I followed this story last year. I’m so unbelievably sorry that this platoon didn’t receive the support they needed when they returned from this and subsequent deployments. That despite Lorance being found guilty, they were still blacklisted and became victims of disgusting politicization of the military and the Army by its own commander in chief. It saddens me to know the facts didn’t matter to the president in the end and these guys paid for it. I wasn’t in combat. I served in the Army for almost 8 years, with 2 overseas assignments but didn’t pay the way these soldiers did. It makes me grateful to be able to call them fellow veterans. — Victoria Chamberlin, 36, Army, 2013-2020

The waste of human lives and potential by both war and mental illness is devastating. The impact on the spouses and children is the most heart wrenching. When I came back from the Gulf War in the 1990s, veterans were either ignored or subtlety mocked. Today I feel there is too much hero worship and the desire to extol greatness in ordinary people doing work that most Americans do not want to do. This hero worship blinds us from acknowledging the mental health crisis in our military and veteran population. — David Williams, 56, Navy, 1987-1993

I’m a Vietnam combat veteran and this story has infuriated me. These platoon members have been destroyed by the aftermath of the honorable deed of upholding the best of the armed forces. Their selfless decision to report war crimes committed by their platoon commander should make them heroes for standing up for military order. — Raphael Kearns, 71, 1967-1971, Navy corpsman, serving in Vietnam in 1970; 1974-1989, Navy Nurse Corps officer

I cried. I saw too many people coming back damaged. I vowed I wouldn’t be. Vets have been given the short stick on mental health care, and I see more headstones, divorces, and substance abuse. All of us just want a good night’s sleep and to be functional at work and at home. — Robert Halcombe, 64, Navy, 1978-1986

My job for my year in Afghanistan was to defend soldiers. Sometimes the charges were serious; sometimes they were minor, like not showing up to formation, consuming alcohol in theater — telltale signs of soldiers falling apart and command neglect. I defended dozens of other soldiers who were ignored and discarded — the command would call them “sh--birds.” Their prior service meant nothing; zero tolerance was the command philosophy. I’m not surprised at how the men of 1st platoon were treated when their cracks started to show. — Jas Easterly, 52, Army Reserve 1989-1997; Active Duty 2005-2013

These men were so focused on their mission to win over the hearts and minds of the Afghan people and in just a few minutes all that was destroyed by one bad order given. I can see how in their minds they failed every aspect of their mission and how every soldier who was killed prior to that day was for nothing. You get close to the locals almost like family, and they feel the pain a regular civilian would feel if they lost the respect of a close family member. — Chris Young, 45, Marine Corps, 1992-1996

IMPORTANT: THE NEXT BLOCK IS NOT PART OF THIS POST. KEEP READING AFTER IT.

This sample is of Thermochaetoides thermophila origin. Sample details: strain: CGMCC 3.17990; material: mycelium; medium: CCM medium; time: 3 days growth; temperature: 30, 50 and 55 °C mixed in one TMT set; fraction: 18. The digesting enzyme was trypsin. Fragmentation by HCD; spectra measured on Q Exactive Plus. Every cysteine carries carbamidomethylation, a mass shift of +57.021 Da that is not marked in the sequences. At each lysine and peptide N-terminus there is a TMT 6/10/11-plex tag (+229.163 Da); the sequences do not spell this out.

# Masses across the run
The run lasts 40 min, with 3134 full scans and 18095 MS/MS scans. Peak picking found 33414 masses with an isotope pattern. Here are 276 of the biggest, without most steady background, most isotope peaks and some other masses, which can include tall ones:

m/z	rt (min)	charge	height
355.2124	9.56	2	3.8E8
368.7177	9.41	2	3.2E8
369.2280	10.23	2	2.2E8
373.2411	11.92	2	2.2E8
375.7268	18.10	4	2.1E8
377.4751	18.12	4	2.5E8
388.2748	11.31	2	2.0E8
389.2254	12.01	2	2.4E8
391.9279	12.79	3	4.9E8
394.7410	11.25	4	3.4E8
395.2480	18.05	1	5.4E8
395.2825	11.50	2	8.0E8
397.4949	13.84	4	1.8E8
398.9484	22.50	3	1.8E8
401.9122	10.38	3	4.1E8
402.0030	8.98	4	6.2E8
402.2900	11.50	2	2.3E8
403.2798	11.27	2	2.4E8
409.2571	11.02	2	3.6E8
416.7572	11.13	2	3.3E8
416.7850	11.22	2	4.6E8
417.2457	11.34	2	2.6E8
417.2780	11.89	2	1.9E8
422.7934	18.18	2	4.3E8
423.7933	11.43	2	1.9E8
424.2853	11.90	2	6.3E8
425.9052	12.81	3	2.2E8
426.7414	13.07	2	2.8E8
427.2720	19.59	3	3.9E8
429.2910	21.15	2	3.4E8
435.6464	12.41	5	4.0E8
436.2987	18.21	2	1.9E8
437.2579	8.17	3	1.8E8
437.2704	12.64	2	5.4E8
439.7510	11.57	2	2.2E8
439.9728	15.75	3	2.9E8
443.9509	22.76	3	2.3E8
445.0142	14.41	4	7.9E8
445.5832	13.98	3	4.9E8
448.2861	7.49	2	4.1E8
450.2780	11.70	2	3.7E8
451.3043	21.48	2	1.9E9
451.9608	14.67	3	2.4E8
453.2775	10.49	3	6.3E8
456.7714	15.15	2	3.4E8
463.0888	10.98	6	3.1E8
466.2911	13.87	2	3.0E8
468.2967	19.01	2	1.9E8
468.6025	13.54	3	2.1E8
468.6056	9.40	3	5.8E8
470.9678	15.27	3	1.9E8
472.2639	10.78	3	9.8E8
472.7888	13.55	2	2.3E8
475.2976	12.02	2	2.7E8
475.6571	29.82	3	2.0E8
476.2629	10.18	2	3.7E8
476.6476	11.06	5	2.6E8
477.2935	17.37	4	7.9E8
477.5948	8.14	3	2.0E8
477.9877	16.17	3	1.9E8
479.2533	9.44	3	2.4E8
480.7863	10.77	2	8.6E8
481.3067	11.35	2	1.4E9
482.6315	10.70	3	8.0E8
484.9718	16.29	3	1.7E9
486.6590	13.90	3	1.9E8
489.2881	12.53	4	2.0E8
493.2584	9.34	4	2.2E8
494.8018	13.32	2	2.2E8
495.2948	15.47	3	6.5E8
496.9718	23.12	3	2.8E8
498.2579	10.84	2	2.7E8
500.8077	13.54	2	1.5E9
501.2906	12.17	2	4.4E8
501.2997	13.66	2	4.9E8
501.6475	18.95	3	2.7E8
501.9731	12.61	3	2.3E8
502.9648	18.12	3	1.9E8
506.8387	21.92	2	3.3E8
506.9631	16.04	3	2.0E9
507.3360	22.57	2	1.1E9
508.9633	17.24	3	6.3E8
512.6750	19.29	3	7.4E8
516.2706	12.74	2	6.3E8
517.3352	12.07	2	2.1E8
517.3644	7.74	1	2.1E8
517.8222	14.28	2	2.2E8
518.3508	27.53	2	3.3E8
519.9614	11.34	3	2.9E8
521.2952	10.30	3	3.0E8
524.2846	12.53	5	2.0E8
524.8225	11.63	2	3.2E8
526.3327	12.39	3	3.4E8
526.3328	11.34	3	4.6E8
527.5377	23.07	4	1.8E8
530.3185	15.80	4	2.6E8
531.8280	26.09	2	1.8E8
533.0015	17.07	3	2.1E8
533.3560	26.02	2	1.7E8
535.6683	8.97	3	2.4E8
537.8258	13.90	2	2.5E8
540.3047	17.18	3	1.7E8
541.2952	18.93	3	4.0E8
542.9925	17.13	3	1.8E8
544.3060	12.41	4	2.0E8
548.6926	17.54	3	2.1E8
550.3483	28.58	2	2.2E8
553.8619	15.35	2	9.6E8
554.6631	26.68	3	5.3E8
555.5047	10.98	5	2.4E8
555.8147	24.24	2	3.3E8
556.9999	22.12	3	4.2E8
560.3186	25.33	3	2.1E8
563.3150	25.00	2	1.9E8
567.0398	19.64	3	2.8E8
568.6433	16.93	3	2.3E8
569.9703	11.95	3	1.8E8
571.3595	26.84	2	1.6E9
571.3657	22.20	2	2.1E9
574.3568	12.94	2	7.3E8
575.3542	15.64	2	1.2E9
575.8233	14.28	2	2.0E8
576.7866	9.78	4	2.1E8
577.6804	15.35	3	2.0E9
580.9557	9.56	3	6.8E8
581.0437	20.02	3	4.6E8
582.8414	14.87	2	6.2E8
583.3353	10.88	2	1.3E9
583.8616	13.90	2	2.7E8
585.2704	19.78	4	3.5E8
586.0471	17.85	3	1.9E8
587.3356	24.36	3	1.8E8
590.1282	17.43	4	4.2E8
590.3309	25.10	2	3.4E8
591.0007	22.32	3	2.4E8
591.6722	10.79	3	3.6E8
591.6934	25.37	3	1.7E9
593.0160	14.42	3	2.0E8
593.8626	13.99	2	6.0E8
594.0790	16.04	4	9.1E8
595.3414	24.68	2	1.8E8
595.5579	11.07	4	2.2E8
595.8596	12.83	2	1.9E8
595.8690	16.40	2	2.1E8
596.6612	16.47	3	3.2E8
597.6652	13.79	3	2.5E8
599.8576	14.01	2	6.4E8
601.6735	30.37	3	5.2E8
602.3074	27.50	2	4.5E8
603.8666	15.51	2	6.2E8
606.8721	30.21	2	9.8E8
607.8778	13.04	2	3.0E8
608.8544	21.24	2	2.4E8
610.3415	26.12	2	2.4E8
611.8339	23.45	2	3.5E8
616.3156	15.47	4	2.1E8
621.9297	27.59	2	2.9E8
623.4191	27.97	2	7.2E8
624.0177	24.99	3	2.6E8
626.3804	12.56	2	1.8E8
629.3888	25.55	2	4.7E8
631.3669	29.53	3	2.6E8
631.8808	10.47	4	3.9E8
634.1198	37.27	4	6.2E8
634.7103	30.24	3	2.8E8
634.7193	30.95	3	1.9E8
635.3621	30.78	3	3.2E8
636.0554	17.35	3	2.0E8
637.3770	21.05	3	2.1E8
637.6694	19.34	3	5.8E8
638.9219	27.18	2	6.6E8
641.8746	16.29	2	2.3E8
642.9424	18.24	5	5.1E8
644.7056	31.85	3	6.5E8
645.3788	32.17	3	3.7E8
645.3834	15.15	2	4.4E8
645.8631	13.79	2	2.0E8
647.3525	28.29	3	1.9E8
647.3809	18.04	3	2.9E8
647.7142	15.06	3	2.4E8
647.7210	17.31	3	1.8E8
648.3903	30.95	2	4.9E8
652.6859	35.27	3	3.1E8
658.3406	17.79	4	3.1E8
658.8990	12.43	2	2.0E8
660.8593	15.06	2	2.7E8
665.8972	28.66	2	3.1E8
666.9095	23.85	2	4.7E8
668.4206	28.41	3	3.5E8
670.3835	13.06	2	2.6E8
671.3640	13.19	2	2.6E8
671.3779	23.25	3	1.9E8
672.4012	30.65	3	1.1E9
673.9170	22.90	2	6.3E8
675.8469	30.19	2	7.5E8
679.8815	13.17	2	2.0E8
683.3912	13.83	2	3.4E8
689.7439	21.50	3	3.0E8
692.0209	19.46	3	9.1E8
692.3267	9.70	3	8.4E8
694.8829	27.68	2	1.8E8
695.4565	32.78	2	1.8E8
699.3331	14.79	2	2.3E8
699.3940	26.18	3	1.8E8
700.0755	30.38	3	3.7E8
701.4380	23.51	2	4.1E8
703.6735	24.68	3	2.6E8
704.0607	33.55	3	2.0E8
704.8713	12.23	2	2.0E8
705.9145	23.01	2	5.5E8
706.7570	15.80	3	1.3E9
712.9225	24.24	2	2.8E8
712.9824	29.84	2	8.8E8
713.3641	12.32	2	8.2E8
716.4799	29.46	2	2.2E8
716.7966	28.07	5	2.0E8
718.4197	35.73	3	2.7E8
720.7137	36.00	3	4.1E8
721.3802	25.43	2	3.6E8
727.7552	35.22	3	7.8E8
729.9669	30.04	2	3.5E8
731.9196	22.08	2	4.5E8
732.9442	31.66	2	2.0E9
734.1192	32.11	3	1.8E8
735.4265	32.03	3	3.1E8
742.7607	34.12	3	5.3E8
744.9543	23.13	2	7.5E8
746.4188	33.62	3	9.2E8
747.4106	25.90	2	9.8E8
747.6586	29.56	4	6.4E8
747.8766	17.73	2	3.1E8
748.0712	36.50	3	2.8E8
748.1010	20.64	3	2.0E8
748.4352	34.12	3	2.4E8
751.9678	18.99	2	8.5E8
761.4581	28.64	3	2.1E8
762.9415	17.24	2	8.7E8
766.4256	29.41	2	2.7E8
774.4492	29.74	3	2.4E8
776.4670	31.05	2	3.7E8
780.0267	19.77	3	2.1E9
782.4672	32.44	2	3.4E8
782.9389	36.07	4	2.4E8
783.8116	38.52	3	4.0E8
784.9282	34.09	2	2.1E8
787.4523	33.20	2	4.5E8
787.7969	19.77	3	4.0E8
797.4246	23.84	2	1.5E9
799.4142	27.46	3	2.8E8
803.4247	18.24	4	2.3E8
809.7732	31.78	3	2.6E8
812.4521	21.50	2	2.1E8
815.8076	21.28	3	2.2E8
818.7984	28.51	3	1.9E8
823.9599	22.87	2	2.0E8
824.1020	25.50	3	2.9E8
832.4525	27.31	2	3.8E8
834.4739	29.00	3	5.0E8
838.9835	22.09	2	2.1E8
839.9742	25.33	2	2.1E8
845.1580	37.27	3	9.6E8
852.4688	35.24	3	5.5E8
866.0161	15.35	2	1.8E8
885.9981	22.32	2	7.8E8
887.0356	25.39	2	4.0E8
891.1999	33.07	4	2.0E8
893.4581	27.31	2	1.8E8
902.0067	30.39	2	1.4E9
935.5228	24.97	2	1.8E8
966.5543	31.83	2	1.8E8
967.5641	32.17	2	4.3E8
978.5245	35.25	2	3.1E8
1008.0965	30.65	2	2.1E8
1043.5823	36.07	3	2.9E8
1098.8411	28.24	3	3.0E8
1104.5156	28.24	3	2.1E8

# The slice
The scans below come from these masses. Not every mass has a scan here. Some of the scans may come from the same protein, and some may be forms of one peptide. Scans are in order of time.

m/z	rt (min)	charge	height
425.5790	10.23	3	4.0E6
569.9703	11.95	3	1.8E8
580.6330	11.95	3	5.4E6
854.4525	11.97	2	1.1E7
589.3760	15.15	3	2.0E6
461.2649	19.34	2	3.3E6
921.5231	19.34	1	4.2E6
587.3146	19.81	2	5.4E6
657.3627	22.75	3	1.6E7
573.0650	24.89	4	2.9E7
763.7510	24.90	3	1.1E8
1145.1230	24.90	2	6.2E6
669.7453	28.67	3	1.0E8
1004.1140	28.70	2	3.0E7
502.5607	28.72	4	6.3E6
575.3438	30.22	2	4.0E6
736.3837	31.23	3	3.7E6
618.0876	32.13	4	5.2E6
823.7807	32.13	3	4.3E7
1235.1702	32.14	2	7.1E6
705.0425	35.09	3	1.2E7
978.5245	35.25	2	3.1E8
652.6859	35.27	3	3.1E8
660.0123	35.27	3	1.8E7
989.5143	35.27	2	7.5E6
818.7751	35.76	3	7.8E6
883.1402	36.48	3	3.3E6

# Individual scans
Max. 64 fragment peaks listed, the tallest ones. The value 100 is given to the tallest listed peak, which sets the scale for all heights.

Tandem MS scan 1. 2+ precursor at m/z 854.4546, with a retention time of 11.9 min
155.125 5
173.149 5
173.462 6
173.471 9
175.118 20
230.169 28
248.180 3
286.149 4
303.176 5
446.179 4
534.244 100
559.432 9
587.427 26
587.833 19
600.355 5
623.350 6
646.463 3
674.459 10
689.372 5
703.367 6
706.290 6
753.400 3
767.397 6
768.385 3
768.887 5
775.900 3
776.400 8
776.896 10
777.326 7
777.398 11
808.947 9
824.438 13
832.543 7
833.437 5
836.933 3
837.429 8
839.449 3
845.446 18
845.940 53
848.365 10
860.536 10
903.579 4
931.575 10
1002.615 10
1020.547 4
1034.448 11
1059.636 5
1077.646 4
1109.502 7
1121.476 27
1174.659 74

What does the country owe 1st Platoon?

The country owes them the respect and recognition for what they had to endure. And a public discussion of how difficult it was for them to first witness those murders and then testify against Lorance. And that after all of that and he was convicted as he should have been, but pardoned by a president who mouths his support for veterans while exploiting situations like this one for nothing but his personal political benefit. That contributed to the ill-health and deaths of these soldiers as much as the war and its aftermath. Trump’s pardon, prompted by Fox News’ platform, made these soldiers pariahs in some circles rather than applauding them for doing their duty under the most difficult circumstances. — Frank Scafidi, 68, Air Force, 1969-1973

I was moved both to anger and tears in reading this account. We owe them nationally a deep and everlasting apology for their humiliation, pain and suffering. And we owe them our sincere thanks and recognition of their courage and their caring for one another. — Philip Williams, 73, Marine Corps, 1965-1970

It owes restorative justice, first of all, to the Afghans who were the primary victims, to the extent possible. The harm Lorance’s elevation as a hero does to them is impossible to imagine.
To the men of the platoon, who sought to make amends and testify honestly about what they saw and did, it owes the opportunity to redeem themselves.— Roberto Arguedas, 39, Marine Corps, 2004-2008

Additional comments

I’d like to tell the men of 1st Platoon, you’re not cursed. This atrocity isn’t on you. Don’t carry this weight. Know that what you did was incredibly powerful and strong. And you represent the best of our service. — Stevan Molinar, 30, Army, 2013-2017

Vietnam vet with partial VA PTSD disability. I’ve seen too many cases where some idiot in charge never pays the price for what he ruins. These guys deserve better but they won’t get it and will have to keep living with the injustice. It’s good that they keep in touch, that’s their group therapy, the only thing that has ever helped me. I’d tell them: Try to wrap those memories up and stick them in a box in the corner of your head where they don’t get in your way all the time. They won’t go away, they never go away, but that will help make them manageable. And keep talking to your buddies. — Richard Conrey, 69, Army, 1971-1973